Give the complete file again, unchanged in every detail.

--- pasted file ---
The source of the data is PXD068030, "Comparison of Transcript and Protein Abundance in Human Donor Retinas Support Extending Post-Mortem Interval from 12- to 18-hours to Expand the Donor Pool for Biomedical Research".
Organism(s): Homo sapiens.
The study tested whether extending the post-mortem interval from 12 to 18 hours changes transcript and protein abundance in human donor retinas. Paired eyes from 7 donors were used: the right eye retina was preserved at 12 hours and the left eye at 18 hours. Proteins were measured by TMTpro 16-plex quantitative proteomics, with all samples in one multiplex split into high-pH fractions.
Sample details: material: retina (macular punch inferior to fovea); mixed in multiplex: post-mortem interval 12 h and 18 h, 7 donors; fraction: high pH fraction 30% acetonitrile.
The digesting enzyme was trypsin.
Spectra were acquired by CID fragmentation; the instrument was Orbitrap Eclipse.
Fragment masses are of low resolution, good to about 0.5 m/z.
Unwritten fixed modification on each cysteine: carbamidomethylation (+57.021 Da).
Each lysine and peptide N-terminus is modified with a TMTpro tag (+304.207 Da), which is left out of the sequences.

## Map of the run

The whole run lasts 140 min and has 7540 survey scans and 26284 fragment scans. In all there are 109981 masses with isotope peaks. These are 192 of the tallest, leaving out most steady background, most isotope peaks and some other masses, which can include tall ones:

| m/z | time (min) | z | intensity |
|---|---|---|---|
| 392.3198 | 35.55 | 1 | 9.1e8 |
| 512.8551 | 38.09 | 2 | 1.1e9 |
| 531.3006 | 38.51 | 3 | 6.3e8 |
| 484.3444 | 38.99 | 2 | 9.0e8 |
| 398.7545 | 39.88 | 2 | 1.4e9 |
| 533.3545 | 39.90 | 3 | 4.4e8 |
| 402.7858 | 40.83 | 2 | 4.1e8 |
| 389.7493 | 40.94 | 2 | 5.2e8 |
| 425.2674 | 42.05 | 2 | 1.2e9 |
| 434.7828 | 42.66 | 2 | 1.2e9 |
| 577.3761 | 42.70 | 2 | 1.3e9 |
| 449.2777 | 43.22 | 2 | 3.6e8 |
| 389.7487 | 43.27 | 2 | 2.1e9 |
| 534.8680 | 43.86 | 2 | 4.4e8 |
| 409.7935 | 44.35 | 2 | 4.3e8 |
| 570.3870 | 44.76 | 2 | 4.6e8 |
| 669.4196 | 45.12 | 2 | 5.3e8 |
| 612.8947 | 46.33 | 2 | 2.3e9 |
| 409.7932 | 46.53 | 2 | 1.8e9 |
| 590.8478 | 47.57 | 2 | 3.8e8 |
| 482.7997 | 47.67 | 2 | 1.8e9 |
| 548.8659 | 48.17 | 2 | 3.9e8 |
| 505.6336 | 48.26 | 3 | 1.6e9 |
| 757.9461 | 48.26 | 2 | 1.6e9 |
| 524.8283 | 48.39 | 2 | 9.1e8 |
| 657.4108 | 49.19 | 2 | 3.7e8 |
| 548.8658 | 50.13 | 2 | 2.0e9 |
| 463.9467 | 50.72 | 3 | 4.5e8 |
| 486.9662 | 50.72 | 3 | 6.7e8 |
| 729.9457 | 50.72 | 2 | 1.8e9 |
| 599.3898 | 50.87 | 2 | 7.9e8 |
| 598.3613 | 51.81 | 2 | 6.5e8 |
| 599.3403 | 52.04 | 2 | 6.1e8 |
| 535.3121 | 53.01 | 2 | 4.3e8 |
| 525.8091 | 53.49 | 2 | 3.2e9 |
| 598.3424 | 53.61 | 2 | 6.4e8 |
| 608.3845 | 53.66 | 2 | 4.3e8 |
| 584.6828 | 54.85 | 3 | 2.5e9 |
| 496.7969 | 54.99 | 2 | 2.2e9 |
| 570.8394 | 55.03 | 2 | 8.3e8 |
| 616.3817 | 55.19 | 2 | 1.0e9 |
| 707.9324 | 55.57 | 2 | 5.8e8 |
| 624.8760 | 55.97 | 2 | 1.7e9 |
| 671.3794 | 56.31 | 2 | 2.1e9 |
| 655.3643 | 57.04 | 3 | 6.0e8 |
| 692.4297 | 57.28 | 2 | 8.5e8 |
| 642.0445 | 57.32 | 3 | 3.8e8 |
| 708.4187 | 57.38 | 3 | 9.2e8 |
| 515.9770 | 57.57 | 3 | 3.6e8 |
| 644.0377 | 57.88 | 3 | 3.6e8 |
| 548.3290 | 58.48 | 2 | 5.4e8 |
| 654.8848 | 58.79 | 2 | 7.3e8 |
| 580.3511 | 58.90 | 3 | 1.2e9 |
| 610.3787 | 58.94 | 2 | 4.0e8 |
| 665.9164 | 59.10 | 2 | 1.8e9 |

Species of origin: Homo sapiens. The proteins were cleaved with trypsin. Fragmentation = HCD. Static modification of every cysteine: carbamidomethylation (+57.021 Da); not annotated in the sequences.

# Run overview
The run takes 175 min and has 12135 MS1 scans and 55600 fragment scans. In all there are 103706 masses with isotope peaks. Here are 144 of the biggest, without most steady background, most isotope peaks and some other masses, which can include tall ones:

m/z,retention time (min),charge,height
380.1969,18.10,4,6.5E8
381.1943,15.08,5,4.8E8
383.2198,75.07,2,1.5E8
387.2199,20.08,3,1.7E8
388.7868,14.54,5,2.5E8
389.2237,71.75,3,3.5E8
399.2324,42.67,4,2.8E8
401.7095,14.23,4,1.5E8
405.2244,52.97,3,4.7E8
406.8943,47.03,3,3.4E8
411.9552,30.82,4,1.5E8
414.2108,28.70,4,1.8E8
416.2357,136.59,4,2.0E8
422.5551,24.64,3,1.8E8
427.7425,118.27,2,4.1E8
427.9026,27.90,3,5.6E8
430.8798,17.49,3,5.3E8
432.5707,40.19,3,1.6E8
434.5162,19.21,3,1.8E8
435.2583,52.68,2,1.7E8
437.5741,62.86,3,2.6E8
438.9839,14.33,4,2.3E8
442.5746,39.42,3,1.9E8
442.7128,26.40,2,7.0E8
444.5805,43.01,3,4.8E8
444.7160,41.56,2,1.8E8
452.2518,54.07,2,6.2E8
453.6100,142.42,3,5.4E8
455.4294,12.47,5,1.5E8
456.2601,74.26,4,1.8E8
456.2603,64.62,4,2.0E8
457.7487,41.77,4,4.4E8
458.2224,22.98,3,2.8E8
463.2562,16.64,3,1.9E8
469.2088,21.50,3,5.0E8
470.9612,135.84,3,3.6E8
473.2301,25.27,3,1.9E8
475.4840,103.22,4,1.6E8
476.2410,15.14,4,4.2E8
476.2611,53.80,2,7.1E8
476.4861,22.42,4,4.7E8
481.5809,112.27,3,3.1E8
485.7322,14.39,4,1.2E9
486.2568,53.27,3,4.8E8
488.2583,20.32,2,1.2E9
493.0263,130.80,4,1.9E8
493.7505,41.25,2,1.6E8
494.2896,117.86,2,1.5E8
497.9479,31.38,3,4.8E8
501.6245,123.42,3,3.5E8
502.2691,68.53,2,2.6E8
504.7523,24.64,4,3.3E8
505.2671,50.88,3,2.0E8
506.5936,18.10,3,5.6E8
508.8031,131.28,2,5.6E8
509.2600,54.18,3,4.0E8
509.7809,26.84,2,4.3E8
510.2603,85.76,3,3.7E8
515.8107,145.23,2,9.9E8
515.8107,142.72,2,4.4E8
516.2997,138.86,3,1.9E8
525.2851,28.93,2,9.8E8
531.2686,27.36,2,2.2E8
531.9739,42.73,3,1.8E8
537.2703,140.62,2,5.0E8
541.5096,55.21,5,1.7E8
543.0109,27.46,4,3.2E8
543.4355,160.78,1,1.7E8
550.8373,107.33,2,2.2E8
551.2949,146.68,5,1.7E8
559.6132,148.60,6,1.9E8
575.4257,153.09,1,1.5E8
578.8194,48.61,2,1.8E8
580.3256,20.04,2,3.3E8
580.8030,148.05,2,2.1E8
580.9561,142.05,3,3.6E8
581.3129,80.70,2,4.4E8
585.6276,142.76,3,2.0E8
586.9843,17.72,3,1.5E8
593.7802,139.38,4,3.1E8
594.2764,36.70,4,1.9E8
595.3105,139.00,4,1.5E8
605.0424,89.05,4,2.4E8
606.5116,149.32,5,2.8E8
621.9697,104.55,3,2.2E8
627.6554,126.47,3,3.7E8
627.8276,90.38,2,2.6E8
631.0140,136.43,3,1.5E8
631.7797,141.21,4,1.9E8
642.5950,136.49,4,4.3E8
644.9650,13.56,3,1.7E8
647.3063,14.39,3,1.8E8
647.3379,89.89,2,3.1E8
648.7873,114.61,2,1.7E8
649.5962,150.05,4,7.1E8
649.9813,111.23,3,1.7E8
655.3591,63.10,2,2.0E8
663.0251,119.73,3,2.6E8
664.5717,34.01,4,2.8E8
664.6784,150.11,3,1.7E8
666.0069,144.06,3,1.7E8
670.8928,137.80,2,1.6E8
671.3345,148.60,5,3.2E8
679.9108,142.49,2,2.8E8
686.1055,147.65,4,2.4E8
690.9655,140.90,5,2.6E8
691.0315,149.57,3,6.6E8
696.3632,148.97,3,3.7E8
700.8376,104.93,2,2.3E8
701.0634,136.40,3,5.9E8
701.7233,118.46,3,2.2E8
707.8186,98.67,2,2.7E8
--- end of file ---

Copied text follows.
The source of the data is PXD068030, "Comparison of Transcript and Protein Abundance in Human Donor Retinas Support Extending Post-Mortem Interval from 12- to 18-hours to Expand the Donor Pool for Biomedical Research".
Organism(s): Homo sapiens.
The study tested whether extending the post-mortem interval from 12 to 18 hours changes transcript and protein abundance in human donor retinas. Paired eyes from 7 donors were used: the right eye retina was preserved at 12 hours and the left eye at 18 hours. Proteins were measured by TMTpro 16-plex quantitative proteomics, with all samples in one multiplex split into high-pH fractions.
Sample details: material: retina (macular punch inferior to fovea); mixed in multiplex: post-mortem interval 12 h and 18 h, 7 donors; fraction: high pH fraction 30% acetonitrile.
The digesting enzyme was trypsin.
Spectra were acquired by CID fragmentation; the instrument was Orbitrap Eclipse.
Fragment masses are of low resolution, good to about 0.5 m/z.
Unwritten fixed modification on each cysteine: carbamidomethylation (+57.021 Da).
Each lysine and peptide N-terminus is modified with a TMTpro tag (+304.207 Da), which is left out of the sequences.

## Map of the run

The whole run lasts 140 min and has 7540 survey scans and 26284 fragment scans. In all there are 109981 masses with isotope peaks. These are 192 of the tallest, leaving out most steady background, most isotope peaks and some other masses, which can include tall ones:

| m/z | time (min) | z | intensity |
|---|---|---|---|
| 392.3198 | 35.55 | 1 | 9.1e8 |
| 512.8551 | 38.09 | 2 | 1.1e9 |
| 531.3006 | 38.51 | 3 | 6.3e8 |
| 484.3444 | 38.99 | 2 | 9.0e8 |
| 398.7545 | 39.88 | 2 | 1.4e9 |
| 533.3545 | 39.90 | 3 | 4.4e8 |
| 402.7858 | 40.83 | 2 | 4.1e8 |
| 389.7493 | 40.94 | 2 | 5.2e8 |
| 425.2674 | 42.05 | 2 | 1.2e9 |
| 434.7828 | 42.66 | 2 | 1.2e9 |
| 577.3761 | 42.70 | 2 | 1.3e9 |
| 449.2777 | 43.22 | 2 | 3.6e8 |
| 389.7487 | 43.27 | 2 | 2.1e9 |
| 534.8680 | 43.86 | 2 | 4.4e8 |
| 409.7935 | 44.35 | 2 | 4.3e8 |
| 570.3870 | 44.76 | 2 | 4.6e8 |
| 669.4196 | 45.12 | 2 | 5.3e8 |
| 612.8947 | 46.33 | 2 | 2.3e9 |
| 409.7932 | 46.53 | 2 | 1.8e9 |
| 590.8478 | 47.57 | 2 | 3.8e8 |
| 482.7997 | 47.67 | 2 | 1.8e9 |
| 548.8659 | 48.17 | 2 | 3.9e8 |
| 505.6336 | 48.26 | 3 | 1.6e9 |
| 757.9461 | 48.26 | 2 | 1.6e9 |
| 524.8283 | 48.39 | 2 | 9.1e8 |
| 657.4108 | 49.19 | 2 | 3.7e8 |
| 548.8658 | 50.13 | 2 | 2.0e9 |
| 463.9467 | 50.72 | 3 | 4.5e8 |
| 486.9662 | 50.72 | 3 | 6.7e8 |
| 729.9457 | 50.72 | 2 | 1.8e9 |
| 599.3898 | 50.87 | 2 | 7.9e8 |
| 598.3613 | 51.81 | 2 | 6.5e8 |
| 599.3403 | 52.04 | 2 | 6.1e8 |
| 535.3121 | 53.01 | 2 | 4.3e8 |
| 525.8091 | 53.49 | 2 | 3.2e9 |
| 598.3424 | 53.61 | 2 | 6.4e8 |
| 608.3845 | 53.66 | 2 | 4.3e8 |
| 584.6828 | 54.85 | 3 | 2.5e9 |
| 496.7969 | 54.99 | 2 | 2.2e9 |
| 570.8394 | 55.03 | 2 | 8.3e8 |
| 616.3817 | 55.19 | 2 | 1.0e9 |
| 707.9324 | 55.57 | 2 | 5.8e8 |
| 624.8760 | 55.97 | 2 | 1.7e9 |
| 671.3794 | 56.31 | 2 | 2.1e9 |
| 655.3643 | 57.04 | 3 | 6.0e8 |
| 692.4297 | 57.28 | 2 | 8.5e8 |
| 642.0445 | 57.32 | 3 | 3.8e8 |
| 708.4187 | 57.38 | 3 | 9.2e8 |
| 515.9770 | 57.57 | 3 | 3.6e8 |
| 644.0377 | 57.88 | 3 | 3.6e8 |
| 548.3290 | 58.48 | 2 | 5.4e8 |
| 654.8848 | 58.79 | 2 | 7.3e8 |
| 580.3511 | 58.90 | 3 | 1.2e9 |
| 610.3787 | 58.94 | 2 | 4.0e8 |
| 665.9164 | 59.10 | 2 | 1.8e9 |

Species of origin: Homo sapiens. The proteins were cleaved with trypsin. Fragmentation = HCD. Static modification of every cysteine: carbamidomethylation (+57.021 Da); not annotated in the sequences.

# Run overview
The run takes 175 min and has 12135 MS1 scans and 55600 fragment scans. In all there are 103706 masses with isotope peaks. Here are 144 of the biggest, without most steady background, most isotope peaks and some other masses, which can include tall ones:

m/z,retention time (min),charge,height
380.1969,18.10,4,6.5E8
381.1943,15.08,5,4.8E8
383.2198,75.07,2,1.5E8
387.2199,20.08,3,1.7E8
388.7868,14.54,5,2.5E8
389.2237,71.75,3,3.5E8
399.2324,42.67,4,2.8E8
401.7095,14.23,4,1.5E8
405.2244,52.97,3,4.7E8
406.8943,47.03,3,3.4E8
411.9552,30.82,4,1.5E8
414.2108,28.70,4,1.8E8
416.2357,136.59,4,2.0E8
422.5551,24.64,3,1.8E8
427.7425,118.27,2,4.1E8
427.9026,27.90,3,5.6E8
430.8798,17.49,3,5.3E8
432.5707,40.19,3,1.6E8
434.5162,19.21,3,1.8E8
435.2583,52.68,2,1.7E8
437.5741,62.86,3,2.6E8
438.9839,14.33,4,2.3E8
442.5746,39.42,3,1.9E8
442.7128,26.40,2,7.0E8
444.5805,43.01,3,4.8E8
444.7160,41.56,2,1.8E8
452.2518,54.07,2,6.2E8
453.6100,142.42,3,5.4E8
455.4294,12.47,5,1.5E8
456.2601,74.26,4,1.8E8
456.2603,64.62,4,2.0E8
457.7487,41.77,4,4.4E8
458.2224,22.98,3,2.8E8
463.2562,16.64,3,1.9E8
469.2088,21.50,3,5.0E8
470.9612,135.84,3,3.6E8
473.2301,25.27,3,1.9E8
475.4840,103.22,4,1.6E8
476.2410,15.14,4,4.2E8
476.2611,53.80,2,7.1E8
476.4861,22.42,4,4.7E8
481.5809,112.27,3,3.1E8
485.7322,14.39,4,1.2E9
486.2568,53.27,3,4.8E8
488.2583,20.32,2,1.2E9
493.0263,130.80,4,1.9E8
493.7505,41.25,2,1.6E8
494.2896,117.86,2,1.5E8
497.9479,31.38,3,4.8E8
501.6245,123.42,3,3.5E8
502.2691,68.53,2,2.6E8
504.7523,24.64,4,3.3E8
505.2671,50.88,3,2.0E8
506.5936,18.10,3,5.6E8
508.8031,131.28,2,5.6E8
509.2600,54.18,3,4.0E8
509.7809,26.84,2,4.3E8
510.2603,85.76,3,3.7E8
515.8107,145.23,2,9.9E8
515.8107,142.72,2,4.4E8
516.2997,138.86,3,1.9E8
525.2851,28.93,2,9.8E8
531.2686,27.36,2,2.2E8
531.9739,42.73,3,1.8E8
537.2703,140.62,2,5.0E8
541.5096,55.21,5,1.7E8
543.0109,27.46,4,3.2E8
543.4355,160.78,1,1.7E8
550.8373,107.33,2,2.2E8
551.2949,146.68,5,1.7E8
559.6132,148.60,6,1.9E8
575.4257,153.09,1,1.5E8
578.8194,48.61,2,1.8E8
580.3256,20.04,2,3.3E8
580.8030,148.05,2,2.1E8
580.9561,142.05,3,3.6E8
581.3129,80.70,2,4.4E8
585.6276,142.76,3,2.0E8
586.9843,17.72,3,1.5E8
593.7802,139.38,4,3.1E8
594.2764,36.70,4,1.9E8
595.3105,139.00,4,1.5E8
605.0424,89.05,4,2.4E8
606.5116,149.32,5,2.8E8
621.9697,104.55,3,2.2E8
627.6554,126.47,3,3.7E8
627.8276,90.38,2,2.6E8
631.0140,136.43,3,1.5E8
631.7797,141.21,4,1.9E8
642.5950,136.49,4,4.3E8
644.9650,13.56,3,1.7E8
647.3063,14.39,3,1.8E8
647.3379,89.89,2,3.1E8
648.7873,114.61,2,1.7E8
649.5962,150.05,4,7.1E8
649.9813,111.23,3,1.7E8
655.3591,63.10,2,2.0E8
663.0251,119.73,3,2.6E8
664.5717,34.01,4,2.8E8
664.6784,150.11,3,1.7E8
666.0069,144.06,3,1.7E8
670.8928,137.80,2,1.6E8
671.3345,148.60,5,3.2E8
679.9108,142.49,2,2.8E8
686.1055,147.65,4,2.4E8
690.9655,140.90,5,2.6E8
691.0315,149.57,3,6.6E8
696.3632,148.97,3,3.7E8
700.8376,104.93,2,2.3E8
701.0634,136.40,3,5.9E8
701.7233,118.46,3,2.2E8
707.8186,98.67,2,2.7E8